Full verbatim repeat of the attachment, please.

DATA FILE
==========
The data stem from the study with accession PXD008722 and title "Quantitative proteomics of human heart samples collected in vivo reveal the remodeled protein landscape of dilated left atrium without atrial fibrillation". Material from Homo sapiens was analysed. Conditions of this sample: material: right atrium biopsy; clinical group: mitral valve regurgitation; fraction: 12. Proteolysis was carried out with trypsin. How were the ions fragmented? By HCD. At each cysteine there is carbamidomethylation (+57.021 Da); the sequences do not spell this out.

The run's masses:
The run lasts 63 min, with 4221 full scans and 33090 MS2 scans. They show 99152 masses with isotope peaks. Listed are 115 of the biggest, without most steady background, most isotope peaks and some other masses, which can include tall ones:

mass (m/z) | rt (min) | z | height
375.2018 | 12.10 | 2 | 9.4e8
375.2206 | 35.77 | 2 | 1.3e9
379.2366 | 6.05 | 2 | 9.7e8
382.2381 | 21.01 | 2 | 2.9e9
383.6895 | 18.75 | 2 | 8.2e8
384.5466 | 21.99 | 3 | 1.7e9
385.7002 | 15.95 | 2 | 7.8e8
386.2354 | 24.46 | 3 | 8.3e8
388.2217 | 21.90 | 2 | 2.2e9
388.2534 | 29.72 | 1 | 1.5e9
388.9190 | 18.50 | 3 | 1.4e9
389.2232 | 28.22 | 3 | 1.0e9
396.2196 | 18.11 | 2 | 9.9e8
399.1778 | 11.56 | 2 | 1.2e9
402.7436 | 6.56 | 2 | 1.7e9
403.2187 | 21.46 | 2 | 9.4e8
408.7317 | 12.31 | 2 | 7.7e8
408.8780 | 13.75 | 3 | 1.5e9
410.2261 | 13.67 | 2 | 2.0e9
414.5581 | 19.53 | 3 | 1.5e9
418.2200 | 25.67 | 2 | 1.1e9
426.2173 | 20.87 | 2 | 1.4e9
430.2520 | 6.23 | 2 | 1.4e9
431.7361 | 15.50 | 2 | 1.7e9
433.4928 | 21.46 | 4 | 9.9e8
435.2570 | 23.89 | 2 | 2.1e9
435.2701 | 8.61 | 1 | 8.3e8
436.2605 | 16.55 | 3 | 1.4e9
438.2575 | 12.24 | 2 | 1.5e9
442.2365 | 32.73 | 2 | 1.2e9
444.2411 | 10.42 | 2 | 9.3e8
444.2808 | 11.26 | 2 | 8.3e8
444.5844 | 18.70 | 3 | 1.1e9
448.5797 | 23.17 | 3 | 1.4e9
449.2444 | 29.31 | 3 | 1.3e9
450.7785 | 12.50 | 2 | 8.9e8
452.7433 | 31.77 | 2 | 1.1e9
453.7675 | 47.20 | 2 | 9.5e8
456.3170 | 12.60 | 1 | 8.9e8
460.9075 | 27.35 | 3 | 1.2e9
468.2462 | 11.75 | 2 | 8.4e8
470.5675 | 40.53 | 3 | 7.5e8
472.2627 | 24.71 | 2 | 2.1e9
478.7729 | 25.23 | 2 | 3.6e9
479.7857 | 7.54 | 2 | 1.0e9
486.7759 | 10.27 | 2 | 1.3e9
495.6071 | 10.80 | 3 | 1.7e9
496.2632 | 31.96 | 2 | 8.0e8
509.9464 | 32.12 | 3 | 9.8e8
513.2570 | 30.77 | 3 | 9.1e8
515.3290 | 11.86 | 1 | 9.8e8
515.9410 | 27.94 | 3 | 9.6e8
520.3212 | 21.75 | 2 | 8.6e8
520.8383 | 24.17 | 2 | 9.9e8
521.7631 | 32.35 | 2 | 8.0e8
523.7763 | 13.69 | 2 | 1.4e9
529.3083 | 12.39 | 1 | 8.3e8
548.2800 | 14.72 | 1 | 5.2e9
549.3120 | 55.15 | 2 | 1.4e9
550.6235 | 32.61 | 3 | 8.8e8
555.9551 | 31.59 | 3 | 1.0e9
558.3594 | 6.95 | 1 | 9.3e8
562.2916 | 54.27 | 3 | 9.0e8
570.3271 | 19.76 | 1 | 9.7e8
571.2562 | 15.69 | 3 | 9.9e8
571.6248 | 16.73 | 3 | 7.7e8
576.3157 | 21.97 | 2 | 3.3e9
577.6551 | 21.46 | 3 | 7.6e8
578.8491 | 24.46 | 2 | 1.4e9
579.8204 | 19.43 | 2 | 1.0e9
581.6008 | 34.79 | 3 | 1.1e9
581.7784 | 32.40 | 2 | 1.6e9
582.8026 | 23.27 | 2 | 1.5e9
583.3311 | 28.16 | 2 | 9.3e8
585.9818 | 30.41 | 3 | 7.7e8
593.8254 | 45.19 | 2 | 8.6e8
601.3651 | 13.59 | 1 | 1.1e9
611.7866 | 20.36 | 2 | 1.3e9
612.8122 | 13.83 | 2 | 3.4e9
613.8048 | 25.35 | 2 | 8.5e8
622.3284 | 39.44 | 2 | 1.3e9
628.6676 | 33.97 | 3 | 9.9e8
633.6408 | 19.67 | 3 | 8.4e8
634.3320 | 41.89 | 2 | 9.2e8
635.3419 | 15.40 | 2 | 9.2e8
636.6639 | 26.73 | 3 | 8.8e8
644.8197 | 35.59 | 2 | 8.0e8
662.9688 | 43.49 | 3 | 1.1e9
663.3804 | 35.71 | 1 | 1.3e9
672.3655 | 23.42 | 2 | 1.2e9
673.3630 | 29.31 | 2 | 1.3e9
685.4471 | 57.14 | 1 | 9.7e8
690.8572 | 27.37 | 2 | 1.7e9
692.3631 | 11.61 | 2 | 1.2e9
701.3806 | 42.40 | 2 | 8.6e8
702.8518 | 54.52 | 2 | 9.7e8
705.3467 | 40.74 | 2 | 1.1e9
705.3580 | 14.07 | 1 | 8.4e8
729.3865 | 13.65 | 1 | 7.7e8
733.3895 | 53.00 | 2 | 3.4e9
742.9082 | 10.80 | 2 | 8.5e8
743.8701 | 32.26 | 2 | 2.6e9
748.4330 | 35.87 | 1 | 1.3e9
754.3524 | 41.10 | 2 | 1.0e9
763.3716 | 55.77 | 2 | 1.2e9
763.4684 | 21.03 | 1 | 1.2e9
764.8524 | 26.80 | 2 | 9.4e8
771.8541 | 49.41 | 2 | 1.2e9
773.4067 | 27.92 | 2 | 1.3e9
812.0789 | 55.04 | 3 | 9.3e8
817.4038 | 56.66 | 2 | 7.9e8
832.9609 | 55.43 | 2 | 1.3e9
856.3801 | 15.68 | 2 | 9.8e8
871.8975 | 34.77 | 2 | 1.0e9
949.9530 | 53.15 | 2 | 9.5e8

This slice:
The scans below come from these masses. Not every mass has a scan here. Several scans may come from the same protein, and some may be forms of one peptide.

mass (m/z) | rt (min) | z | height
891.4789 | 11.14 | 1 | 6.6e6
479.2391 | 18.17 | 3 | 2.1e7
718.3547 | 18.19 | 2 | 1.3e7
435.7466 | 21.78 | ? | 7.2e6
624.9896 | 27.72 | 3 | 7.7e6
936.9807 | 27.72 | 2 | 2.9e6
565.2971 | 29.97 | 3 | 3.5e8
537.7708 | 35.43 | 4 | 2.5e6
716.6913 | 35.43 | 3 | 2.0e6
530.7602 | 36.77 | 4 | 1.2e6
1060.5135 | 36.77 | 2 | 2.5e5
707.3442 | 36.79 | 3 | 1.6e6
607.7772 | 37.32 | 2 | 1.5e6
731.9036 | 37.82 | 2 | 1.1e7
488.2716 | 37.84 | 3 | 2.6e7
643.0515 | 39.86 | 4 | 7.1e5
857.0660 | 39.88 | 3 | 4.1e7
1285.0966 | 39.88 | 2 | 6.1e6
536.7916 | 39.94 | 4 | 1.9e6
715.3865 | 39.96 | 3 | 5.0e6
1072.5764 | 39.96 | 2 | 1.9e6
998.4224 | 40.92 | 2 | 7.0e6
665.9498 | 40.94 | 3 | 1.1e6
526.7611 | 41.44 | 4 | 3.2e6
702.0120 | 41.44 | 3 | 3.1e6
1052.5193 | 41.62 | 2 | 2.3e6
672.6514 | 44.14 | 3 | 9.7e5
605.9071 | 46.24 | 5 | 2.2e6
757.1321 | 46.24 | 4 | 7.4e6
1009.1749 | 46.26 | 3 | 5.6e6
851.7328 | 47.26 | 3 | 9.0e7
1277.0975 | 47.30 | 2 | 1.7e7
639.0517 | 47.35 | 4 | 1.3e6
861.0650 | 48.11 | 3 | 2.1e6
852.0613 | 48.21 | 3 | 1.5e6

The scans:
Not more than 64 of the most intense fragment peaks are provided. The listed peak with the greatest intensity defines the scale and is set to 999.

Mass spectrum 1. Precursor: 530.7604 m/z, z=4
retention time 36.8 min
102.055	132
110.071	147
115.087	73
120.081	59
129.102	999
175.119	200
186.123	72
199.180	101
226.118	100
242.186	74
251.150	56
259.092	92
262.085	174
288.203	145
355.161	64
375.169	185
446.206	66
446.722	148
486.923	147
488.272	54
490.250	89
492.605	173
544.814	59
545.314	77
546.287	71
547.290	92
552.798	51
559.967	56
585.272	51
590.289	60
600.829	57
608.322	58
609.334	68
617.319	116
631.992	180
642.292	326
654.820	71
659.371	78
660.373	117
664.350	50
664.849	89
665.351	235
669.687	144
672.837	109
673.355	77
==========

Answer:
The data stem from the study with accession PXD008722 and title "Quantitative proteomics of human heart samples collected in vivo reveal the remodeled protein landscape of dilated left atrium without atrial fibrillation". Material from Homo sapiens was analysed. Conditions of this sample: material: right atrium biopsy; clinical group: mitral valve regurgitation; fraction: 12. Proteolysis was carried out with trypsin. How were the ions fragmented? By HCD. At each cysteine there is carbamidomethylation (+57.021 Da); the sequences do not spell this out.

The run's masses:
The run lasts 63 min, with 4221 full scans and 33090 MS2 scans. They show 99152 masses with isotope peaks. Listed are 115 of the biggest, without most steady background, most isotope peaks and some other masses, which can include tall ones:

mass (m/z) | rt (min) | z | height
375.2018 | 12.10 | 2 | 9.4e8
375.2206 | 35.77 | 2 | 1.3e9
379.2366 | 6.05 | 2 | 9.7e8
382.2381 | 21.01 | 2 | 2.9e9
383.6895 | 18.75 | 2 | 8.2e8
384.5466 | 21.99 | 3 | 1.7e9
385.7002 | 15.95 | 2 | 7.8e8
386.2354 | 24.46 | 3 | 8.3e8
388.2217 | 21.90 | 2 | 2.2e9
388.2534 | 29.72 | 1 | 1.5e9
388.9190 | 18.50 | 3 | 1.4e9
389.2232 | 28.22 | 3 | 1.0e9
396.2196 | 18.11 | 2 | 9.9e8
399.1778 | 11.56 | 2 | 1.2e9
402.7436 | 6.56 | 2 | 1.7e9
403.2187 | 21.46 | 2 | 9.4e8
408.7317 | 12.31 | 2 | 7.7e8
408.8780 | 13.75 | 3 | 1.5e9
410.2261 | 13.67 | 2 | 2.0e9
414.5581 | 19.53 | 3 | 1.5e9
418.2200 | 25.67 | 2 | 1.1e9
426.2173 | 20.87 | 2 | 1.4e9
430.2520 | 6.23 | 2 | 1.4e9
431.7361 | 15.50 | 2 | 1.7e9
433.4928 | 21.46 | 4 | 9.9e8
435.2570 | 23.89 | 2 | 2.1e9
435.2701 | 8.61 | 1 | 8.3e8
436.2605 | 16.55 | 3 | 1.4e9
438.2575 | 12.24 | 2 | 1.5e9
442.2365 | 32.73 | 2 | 1.2e9
444.2411 | 10.42 | 2 | 9.3e8
444.2808 | 11.26 | 2 | 8.3e8
444.5844 | 18.70 | 3 | 1.1e9
448.5797 | 23.17 | 3 | 1.4e9
449.2444 | 29.31 | 3 | 1.3e9
450.7785 | 12.50 | 2 | 8.9e8
452.7433 | 31.77 | 2 | 1.1e9
453.7675 | 47.20 | 2 | 9.5e8
456.3170 | 12.60 | 1 | 8.9e8
460.9075 | 27.35 | 3 | 1.2e9
468.2462 | 11.75 | 2 | 8.4e8
470.5675 | 40.53 | 3 | 7.5e8
472.2627 | 24.71 | 2 | 2.1e9
478.7729 | 25.23 | 2 | 3.6e9
479.7857 | 7.54 | 2 | 1.0e9
486.7759 | 10.27 | 2 | 1.3e9
495.6071 | 10.80 | 3 | 1.7e9
496.2632 | 31.96 | 2 | 8.0e8
509.9464 | 32.12 | 3 | 9.8e8
513.2570 | 30.77 | 3 | 9.1e8
515.3290 | 11.86 | 1 | 9.8e8
515.9410 | 27.94 | 3 | 9.6e8
520.3212 | 21.75 | 2 | 8.6e8
520.8383 | 24.17 | 2 | 9.9e8
521.7631 | 32.35 | 2 | 8.0e8
523.7763 | 13.69 | 2 | 1.4e9
529.3083 | 12.39 | 1 | 8.3e8
548.2800 | 14.72 | 1 | 5.2e9
549.3120 | 55.15 | 2 | 1.4e9
550.6235 | 32.61 | 3 | 8.8e8
555.9551 | 31.59 | 3 | 1.0e9
558.3594 | 6.95 | 1 | 9.3e8
562.2916 | 54.27 | 3 | 9.0e8
570.3271 | 19.76 | 1 | 9.7e8
571.2562 | 15.69 | 3 | 9.9e8
571.6248 | 16.73 | 3 | 7.7e8
576.3157 | 21.97 | 2 | 3.3e9
577.6551 | 21.46 | 3 | 7.6e8
578.8491 | 24.46 | 2 | 1.4e9
579.8204 | 19.43 | 2 | 1.0e9
581.6008 | 34.79 | 3 | 1.1e9
581.7784 | 32.40 | 2 | 1.6e9
582.8026 | 23.27 | 2 | 1.5e9
583.3311 | 28.16 | 2 | 9.3e8
585.9818 | 30.41 | 3 | 7.7e8
593.8254 | 45.19 | 2 | 8.6e8
601.3651 | 13.59 | 1 | 1.1e9
611.7866 | 20.36 | 2 | 1.3e9
612.8122 | 13.83 | 2 | 3.4e9
613.8048 | 25.35 | 2 | 8.5e8
622.3284 | 39.44 | 2 | 1.3e9
628.6676 | 33.97 | 3 | 9.9e8
633.6408 | 19.67 | 3 | 8.4e8
634.3320 | 41.89 | 2 | 9.2e8
635.3419 | 15.40 | 2 | 9.2e8
636.6639 | 26.73 | 3 | 8.8e8
644.8197 | 35.59 | 2 | 8.0e8
662.9688 | 43.49 | 3 | 1.1e9
663.3804 | 35.71 | 1 | 1.3e9
672.3655 | 23.42 | 2 | 1.2e9
673.3630 | 29.31 | 2 | 1.3e9
685.4471 | 57.14 | 1 | 9.7e8
690.8572 | 27.37 | 2 | 1.7e9
692.3631 | 11.61 | 2 | 1.2e9
701.3806 | 42.40 | 2 | 8.6e8
702.8518 | 54.52 | 2 | 9.7e8
705.3467 | 40.74 | 2 | 1.1e9
705.3580 | 14.07 | 1 | 8.4e8
729.3865 | 13.65 | 1 | 7.7e8
733.3895 | 53.00 | 2 | 3.4e9
742.9082 | 10.80 | 2 | 8.5e8
743.8701 | 32.26 | 2 | 2.6e9
748.4330 | 35.87 | 1 | 1.3e9
754.3524 | 41.10 | 2 | 1.0e9
763.3716 | 55.77 | 2 | 1.2e9
763.4684 | 21.03 | 1 | 1.2e9
764.8524 | 26.80 | 2 | 9.4e8
771.8541 | 49.41 | 2 | 1.2e9
773.4067 | 27.92 | 2 | 1.3e9
812.0789 | 55.04 | 3 | 9.3e8
817.4038 | 56.66 | 2 | 7.9e8
832.9609 | 55.43 | 2 | 1.3e9
856.3801 | 15.68 | 2 | 9.8e8
871.8975 | 34.77 | 2 | 1.0e9
949.9530 | 53.15 | 2 | 9.5e8

This slice:
The scans below come from these masses. Not every mass has a scan here. Several scans may come from the same protein, and some may be forms of one peptide.

mass (m/z) | rt (min) | z | height
891.4789 | 11.14 | 1 | 6.6e6
479.2391 | 18.17 | 3 | 2.1e7
718.3547 | 18.19 | 2 | 1.3e7
435.7466 | 21.78 | ? | 7.2e6
624.9896 | 27.72 | 3 | 7.7e6
936.9807 | 27.72 | 2 | 2.9e6
565.2971 | 29.97 | 3 | 3.5e8
537.7708 | 35.43 | 4 | 2.5e6
716.6913 | 35.43 | 3 | 2.0e6
530.7602 | 36.77 | 4 | 1.2e6
1060.5135 | 36.77 | 2 | 2.5e5
707.3442 | 36.79 | 3 | 1.6e6
607.7772 | 37.32 | 2 | 1.5e6
731.9036 | 37.82 | 2 | 1.1e7
488.2716 | 37.84 | 3 | 2.6e7
643.0515 | 39.86 | 4 | 7.1e5
857.0660 | 39.88 | 3 | 4.1e7
1285.0966 | 39.88 | 2 | 6.1e6
536.7916 | 39.94 | 4 | 1.9e6
715.3865 | 39.96 | 3 | 5.0e6
1072.5764 | 39.96 | 2 | 1.9e6
998.4224 | 40.92 | 2 | 7.0e6
665.9498 | 40.94 | 3 | 1.1e6
526.7611 | 41.44 | 4 | 3.2e6
702.0120 | 41.44 | 3 | 3.1e6
1052.5193 | 41.62 | 2 | 2.3e6
672.6514 | 44.14 | 3 | 9.7e5
605.9071 | 46.24 | 5 | 2.2e6
757.1321 | 46.24 | 4 | 7.4e6
1009.1749 | 46.26 | 3 | 5.6e6
851.7328 | 47.26 | 3 | 9.0e7
1277.0975 | 47.30 | 2 | 1.7e7
639.0517 | 47.35 | 4 | 1.3e6
861.0650 | 48.11 | 3 | 2.1e6
852.0613 | 48.21 | 3 | 1.5e6

The scans:
Not more than 64 of the most intense fragment peaks are provided. The listed peak with the greatest intensity defines the scale and is set to 999.

Mass spectrum 1. Precursor: 530.7604 m/z, z=4
retention time 36.8 min
102.055	132
110.071	147
115.087	73
120.081	59
129.102	999
175.119	200
186.123	72
199.180	101
226.118	100
242.186	74
251.150	56
259.092	92
262.085	174
288.203	145
355.161	64
375.169	185
446.206	66
446.722	148
486.923	147
488.272	54
490.250	89
492.605	173
544.814	59
545.314	77
546.287	71
547.290	92
552.798	51
559.967	56
585.272	51
590.289	60
600.829	57
608.322	58
609.334	68
617.319	116
631.992	180
642.292	326
654.820	71
659.371	78
660.373	117
664.350	50
664.849	89
665.351	235
669.687	144
672.837	109
673.355	77